The occultation of a 10.3 star by the asteroid Tugela - A bright, relatively favorable asteroid event worth a try from Cabrillo Observatory. The rank was only 48, and the path was predicted to be a bit offshore and odds were low; I was at track +75.5km, but it was a bright star high in the sky, and a good excuse to get together my astrophotography posse who could be shooting cool galaxies and star formation regions with the 12" in the dome warm room while I got the occultation. Skies were clear and very cold, in the 30's before it got too dark, at the canyon location of the observatory. The predicted time at longitude=122 (Santa Cruz), was 3:45:49 UT Dec 21. I got the 10" Meade set up OK, got a start on calibration, when the scope suddenly went haywire and launched off on it's own agenda. I powered off, powered on and it seemed to have come to its senses... did a 2-star align and it seemed to be OK. Found the target easily, got it in the LCD of the camcorder and waited. The scope did drift off for some unknown reason while I wasn't looking, and I had to use the finderscope to get it back on, then watched like a hawk for the last 15 minutes to be sure it didn't wander off again. Flakey potentiometers, is the guess.

The predicted time came and went with no event and I sighed, took my eye off the LCD camcorder screen, but let it keep taping for a while and wondered when I should power off, deciding on 10 time the predicted 10-sec event length, or nearly 2 min after predicted time. Then I looked back and said... 'hey, where'd my star go?', and it came back. It looked like it was an occultation but I wasn't sure. I let it run another minute, then tried to replay. Turns out my remote batteries, sitting at 32F, gave up the ghost at this time, so I had to scramble and find more batteries rummaging around in the observatory. Then replayed and sure enough - I got the occultation! 40 seconds late! That's 4x the asteroid's expected diameter and more than I would have guessed from the 1-sig limits.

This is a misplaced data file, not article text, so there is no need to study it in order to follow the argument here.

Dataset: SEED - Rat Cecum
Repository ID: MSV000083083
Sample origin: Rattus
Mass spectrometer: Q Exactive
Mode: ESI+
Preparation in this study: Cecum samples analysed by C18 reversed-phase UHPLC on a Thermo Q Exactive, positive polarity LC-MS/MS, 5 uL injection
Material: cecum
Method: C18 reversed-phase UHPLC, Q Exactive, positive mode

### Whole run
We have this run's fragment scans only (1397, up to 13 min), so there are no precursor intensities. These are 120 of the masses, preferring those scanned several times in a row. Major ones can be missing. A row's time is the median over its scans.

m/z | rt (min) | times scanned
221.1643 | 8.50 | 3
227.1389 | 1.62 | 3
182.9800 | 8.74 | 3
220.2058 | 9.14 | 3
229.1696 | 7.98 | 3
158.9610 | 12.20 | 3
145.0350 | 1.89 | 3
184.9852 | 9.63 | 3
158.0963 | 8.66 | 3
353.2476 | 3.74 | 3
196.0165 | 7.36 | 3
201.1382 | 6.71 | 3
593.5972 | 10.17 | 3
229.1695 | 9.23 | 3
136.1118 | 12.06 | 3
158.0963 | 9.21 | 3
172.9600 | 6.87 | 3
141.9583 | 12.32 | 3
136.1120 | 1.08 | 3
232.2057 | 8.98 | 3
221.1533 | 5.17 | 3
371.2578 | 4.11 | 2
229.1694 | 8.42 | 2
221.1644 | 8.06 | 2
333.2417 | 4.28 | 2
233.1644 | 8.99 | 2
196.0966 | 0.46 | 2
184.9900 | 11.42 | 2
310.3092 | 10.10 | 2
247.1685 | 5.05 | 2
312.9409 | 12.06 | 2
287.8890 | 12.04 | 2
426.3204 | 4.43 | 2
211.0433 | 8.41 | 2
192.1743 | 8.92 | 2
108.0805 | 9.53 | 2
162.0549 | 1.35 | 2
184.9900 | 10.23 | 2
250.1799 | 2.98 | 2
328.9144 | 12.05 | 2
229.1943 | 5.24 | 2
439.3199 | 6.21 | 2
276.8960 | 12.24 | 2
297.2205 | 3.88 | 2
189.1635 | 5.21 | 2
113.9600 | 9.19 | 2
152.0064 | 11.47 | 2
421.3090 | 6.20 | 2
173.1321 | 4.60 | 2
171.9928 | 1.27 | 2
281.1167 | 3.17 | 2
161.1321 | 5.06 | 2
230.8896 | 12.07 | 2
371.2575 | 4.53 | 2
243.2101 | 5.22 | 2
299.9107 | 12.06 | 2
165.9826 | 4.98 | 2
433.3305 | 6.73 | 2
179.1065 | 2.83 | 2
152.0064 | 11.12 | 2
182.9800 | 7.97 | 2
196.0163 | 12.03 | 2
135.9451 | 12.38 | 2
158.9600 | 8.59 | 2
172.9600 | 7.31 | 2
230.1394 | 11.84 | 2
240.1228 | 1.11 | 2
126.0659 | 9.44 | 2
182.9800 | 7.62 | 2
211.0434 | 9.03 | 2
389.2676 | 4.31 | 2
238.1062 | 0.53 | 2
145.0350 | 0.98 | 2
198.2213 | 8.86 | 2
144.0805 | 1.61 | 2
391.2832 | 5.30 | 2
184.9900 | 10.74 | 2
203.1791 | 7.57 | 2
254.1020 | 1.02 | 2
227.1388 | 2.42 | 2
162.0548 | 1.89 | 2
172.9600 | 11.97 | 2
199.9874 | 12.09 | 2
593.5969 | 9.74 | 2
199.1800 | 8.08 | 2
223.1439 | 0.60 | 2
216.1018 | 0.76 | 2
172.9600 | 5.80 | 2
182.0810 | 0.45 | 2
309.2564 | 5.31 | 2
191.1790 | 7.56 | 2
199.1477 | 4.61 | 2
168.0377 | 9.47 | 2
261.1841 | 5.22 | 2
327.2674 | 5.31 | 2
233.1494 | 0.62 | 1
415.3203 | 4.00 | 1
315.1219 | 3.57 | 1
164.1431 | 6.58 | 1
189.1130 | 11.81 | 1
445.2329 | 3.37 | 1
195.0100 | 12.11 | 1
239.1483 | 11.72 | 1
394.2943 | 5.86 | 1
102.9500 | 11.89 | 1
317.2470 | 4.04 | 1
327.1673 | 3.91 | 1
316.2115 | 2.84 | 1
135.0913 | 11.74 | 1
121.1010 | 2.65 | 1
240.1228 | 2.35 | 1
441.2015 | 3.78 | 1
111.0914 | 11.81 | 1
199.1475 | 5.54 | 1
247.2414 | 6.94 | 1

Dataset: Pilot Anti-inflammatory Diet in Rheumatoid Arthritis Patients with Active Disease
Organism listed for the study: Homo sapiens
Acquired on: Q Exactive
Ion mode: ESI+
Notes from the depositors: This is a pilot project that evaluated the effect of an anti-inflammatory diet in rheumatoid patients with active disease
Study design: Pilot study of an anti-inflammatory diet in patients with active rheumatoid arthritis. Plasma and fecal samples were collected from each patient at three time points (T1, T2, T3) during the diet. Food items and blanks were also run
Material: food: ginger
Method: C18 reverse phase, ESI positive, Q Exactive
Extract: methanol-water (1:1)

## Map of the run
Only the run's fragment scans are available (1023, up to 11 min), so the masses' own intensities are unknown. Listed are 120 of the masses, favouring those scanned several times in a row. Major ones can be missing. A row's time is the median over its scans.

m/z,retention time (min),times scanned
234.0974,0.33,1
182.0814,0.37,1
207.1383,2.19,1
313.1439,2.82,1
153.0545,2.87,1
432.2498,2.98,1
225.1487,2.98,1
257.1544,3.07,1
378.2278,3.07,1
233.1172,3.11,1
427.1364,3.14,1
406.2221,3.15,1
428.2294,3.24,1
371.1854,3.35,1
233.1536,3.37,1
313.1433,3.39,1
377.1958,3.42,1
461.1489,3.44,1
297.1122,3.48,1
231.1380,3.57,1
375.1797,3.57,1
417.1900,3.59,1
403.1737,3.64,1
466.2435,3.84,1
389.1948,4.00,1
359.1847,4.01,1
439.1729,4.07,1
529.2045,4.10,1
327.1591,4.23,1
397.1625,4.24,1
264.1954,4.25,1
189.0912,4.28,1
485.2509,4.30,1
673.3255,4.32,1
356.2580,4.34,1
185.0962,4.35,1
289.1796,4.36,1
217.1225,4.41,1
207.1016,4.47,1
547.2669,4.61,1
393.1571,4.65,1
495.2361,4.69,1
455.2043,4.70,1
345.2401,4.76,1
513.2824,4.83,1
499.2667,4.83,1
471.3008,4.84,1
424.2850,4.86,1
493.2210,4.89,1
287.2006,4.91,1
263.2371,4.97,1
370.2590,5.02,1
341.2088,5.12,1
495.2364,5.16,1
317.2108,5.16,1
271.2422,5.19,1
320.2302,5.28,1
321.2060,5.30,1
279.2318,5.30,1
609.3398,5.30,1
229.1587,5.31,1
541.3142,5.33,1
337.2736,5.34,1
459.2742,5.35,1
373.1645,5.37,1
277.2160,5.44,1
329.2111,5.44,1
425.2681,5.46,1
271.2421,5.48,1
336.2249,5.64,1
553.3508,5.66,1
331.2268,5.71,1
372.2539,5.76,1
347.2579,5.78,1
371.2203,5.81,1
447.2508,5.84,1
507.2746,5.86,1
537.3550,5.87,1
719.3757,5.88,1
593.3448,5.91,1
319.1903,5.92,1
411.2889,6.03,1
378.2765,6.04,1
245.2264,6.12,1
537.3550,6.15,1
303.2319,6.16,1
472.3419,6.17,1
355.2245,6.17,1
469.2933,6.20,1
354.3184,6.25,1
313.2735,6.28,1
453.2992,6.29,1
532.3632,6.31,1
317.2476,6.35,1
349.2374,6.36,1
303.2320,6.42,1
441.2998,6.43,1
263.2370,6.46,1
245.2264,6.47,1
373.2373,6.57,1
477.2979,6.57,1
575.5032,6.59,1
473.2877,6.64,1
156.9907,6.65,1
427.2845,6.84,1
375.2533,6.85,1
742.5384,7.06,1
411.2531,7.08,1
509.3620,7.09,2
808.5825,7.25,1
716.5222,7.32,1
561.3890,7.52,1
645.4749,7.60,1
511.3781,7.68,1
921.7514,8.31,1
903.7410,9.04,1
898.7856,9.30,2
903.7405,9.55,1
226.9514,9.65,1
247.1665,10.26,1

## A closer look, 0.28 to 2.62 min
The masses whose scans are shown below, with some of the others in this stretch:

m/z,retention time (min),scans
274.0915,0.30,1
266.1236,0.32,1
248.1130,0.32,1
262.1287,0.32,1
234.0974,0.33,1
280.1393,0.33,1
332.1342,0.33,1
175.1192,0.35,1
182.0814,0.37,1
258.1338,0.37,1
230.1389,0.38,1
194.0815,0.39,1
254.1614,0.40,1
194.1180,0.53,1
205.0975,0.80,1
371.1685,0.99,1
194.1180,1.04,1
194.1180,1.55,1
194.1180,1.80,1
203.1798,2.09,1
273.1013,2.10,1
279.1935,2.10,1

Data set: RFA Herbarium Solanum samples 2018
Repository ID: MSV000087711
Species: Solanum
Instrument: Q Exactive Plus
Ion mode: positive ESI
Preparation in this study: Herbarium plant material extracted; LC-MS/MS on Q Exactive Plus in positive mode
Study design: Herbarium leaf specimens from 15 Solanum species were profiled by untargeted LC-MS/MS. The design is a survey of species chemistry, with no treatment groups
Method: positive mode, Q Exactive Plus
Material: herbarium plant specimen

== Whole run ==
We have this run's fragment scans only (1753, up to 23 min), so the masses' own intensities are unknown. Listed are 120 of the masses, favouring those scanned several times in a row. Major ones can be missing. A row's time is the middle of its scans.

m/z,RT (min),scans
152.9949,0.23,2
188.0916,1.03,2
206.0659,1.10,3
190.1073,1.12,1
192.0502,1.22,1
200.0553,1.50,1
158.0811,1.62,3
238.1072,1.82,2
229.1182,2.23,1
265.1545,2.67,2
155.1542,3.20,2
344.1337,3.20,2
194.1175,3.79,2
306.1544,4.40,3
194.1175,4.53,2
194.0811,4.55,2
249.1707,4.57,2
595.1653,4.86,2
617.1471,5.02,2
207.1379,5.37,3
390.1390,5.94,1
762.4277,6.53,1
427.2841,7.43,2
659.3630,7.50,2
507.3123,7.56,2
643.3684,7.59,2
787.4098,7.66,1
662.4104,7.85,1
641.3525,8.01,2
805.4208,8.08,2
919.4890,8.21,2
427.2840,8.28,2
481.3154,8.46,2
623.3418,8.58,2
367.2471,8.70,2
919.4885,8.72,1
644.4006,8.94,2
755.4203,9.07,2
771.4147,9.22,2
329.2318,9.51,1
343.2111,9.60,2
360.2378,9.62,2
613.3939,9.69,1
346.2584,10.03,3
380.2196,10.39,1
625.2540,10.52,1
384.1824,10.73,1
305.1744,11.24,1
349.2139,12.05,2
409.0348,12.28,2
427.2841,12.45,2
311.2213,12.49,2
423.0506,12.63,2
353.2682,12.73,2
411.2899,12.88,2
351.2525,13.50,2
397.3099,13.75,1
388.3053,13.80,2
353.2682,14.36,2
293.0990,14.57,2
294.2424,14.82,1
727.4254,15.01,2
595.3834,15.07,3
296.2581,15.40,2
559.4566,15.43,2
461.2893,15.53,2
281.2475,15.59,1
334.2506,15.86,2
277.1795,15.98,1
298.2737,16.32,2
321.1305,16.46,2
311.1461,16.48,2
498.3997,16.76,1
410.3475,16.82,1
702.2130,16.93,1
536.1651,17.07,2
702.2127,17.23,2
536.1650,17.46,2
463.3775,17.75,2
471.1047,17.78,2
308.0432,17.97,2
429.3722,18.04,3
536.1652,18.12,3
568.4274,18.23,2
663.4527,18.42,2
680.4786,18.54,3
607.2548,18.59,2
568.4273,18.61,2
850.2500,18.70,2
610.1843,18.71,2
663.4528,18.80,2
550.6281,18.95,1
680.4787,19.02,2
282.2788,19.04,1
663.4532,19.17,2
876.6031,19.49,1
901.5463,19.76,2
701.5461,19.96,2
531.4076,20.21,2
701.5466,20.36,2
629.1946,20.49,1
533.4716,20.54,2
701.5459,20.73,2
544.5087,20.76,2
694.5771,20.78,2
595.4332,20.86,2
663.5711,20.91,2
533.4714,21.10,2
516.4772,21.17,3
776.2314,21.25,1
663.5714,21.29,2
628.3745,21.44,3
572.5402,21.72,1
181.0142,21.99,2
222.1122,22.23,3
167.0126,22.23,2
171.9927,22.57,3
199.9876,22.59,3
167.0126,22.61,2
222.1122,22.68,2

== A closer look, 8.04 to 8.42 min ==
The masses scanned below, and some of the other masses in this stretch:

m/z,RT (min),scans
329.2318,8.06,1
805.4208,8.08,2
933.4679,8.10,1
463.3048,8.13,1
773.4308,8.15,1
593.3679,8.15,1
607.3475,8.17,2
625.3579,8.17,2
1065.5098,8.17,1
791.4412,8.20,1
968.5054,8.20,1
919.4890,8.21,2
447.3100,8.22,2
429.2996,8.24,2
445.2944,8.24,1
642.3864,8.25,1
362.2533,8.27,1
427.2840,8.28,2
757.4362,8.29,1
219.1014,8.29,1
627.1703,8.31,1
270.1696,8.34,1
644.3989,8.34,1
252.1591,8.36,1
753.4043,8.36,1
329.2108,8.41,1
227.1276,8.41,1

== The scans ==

Had some trouble with my own instructions on using LiMovie to generate a .csv file. I couldn't get the software to track on the bright nearby guide star and synch with the target annulus. The target annulus using my original instructions (click 'link' and 'drift' for both stars) would wander off looking for the target when it disappeared while the other annulus stayed locked onto the guide star. I had success when I clicked 'anchor' and no linkage for both stars.

Here's the LiMovie output from analyzing the tape... the bright 8th magnitude guide star is shown in yellow, and the target V=10.3 (B-V=0.5) star in blue.

And here's the Occular 4.0 analysis. As always, click on the image to get a full resolution readable version...

Here's the light curve after 100 trials and the best solution.

The final report from Occular

Gene, Becky, and Duncan joined me for the event, and afterwards I worked on reducing my data in the warm room while they did some shooting of the Orion Nebula and a beautiful planetary nebula

The IOTA Excel report is here.

We had five other observers for this. Derek Breit, at +95km, had a miss, as did Walt further north, and Karen Young at Wrightwood, and Greg Lyzenga, to the south of the path. Derald Nye in Tucson also had a miss, as did Looks like we had a north shift and a much bigger shift along the path itself, in the time direction. More misses from G. Thomas and D. Oesper. With my single track, we didn't get a solid diameter out of this one, unfortunately.

Also, I finally got around to measuring the FOV of the pc164cEX2 camera as shown on the ZR45mc LCD screen. 15' x 9.9'

After the occultation, I joined Becky, Gene and Duncan in the warm room while they worked on getting the Skull Nebula, and I unfolded my laptop and immediately started reducing my data, excited to see the results in all their graphic glory.

Only glitch on the scope was that the mirror lock screw seems to have worked itself a bit loose, and I'll need to tighten it and adjust the spring tension on the next visit. This causes bad pointing when moving across the meridian.

NGC246 "The Skull Nebula"
Cabrillo Observatory
9:23pm SBIGst2K/LosmandyG-11/Gemini 5x 5min, dome temp 36F-cold w/dew! Clear skies-no moon
Dark subtract-standard
flat-field single-shot color processing: sRBG+Gamma, Registax5:single-point, box size 32, Classic mode Photoshop: LevelsRGB: 18/0.96/255 CurvesRGB: Input43/Output29 Contrast:+5, +10, +10 Neil Carboni's "Actions" Make Stars Smaller 3x, Space Noise Reduction 3x, Local Contrast Enhancement 2x Heavy use of Clone Stamp Cropped, Re-sized to 72 ppi

Orion Nebulae (M42 + M43)
Eugene Salamin
12" Meade LX200, ST2000XCM, 6x5 min Dec. 20, 2011 23:08 to 23:59 at Cabrillo Obs. dome
Clear sky, no moon
CCDOPS: Version 5.53, Dark subtract -30 C, Flat field, Color process sRGB+gamma
Registax: Version 5.1, Photoshop: Version 7.0, Levels - trim unused pixel values, Saturation +26, 'Color blotch removal', 'Make stars smaller', Curves - enhance faint parts, Crop and size for print and gallery, RN: curves to darken sky, 2x 'local contrast enhance', saturation +13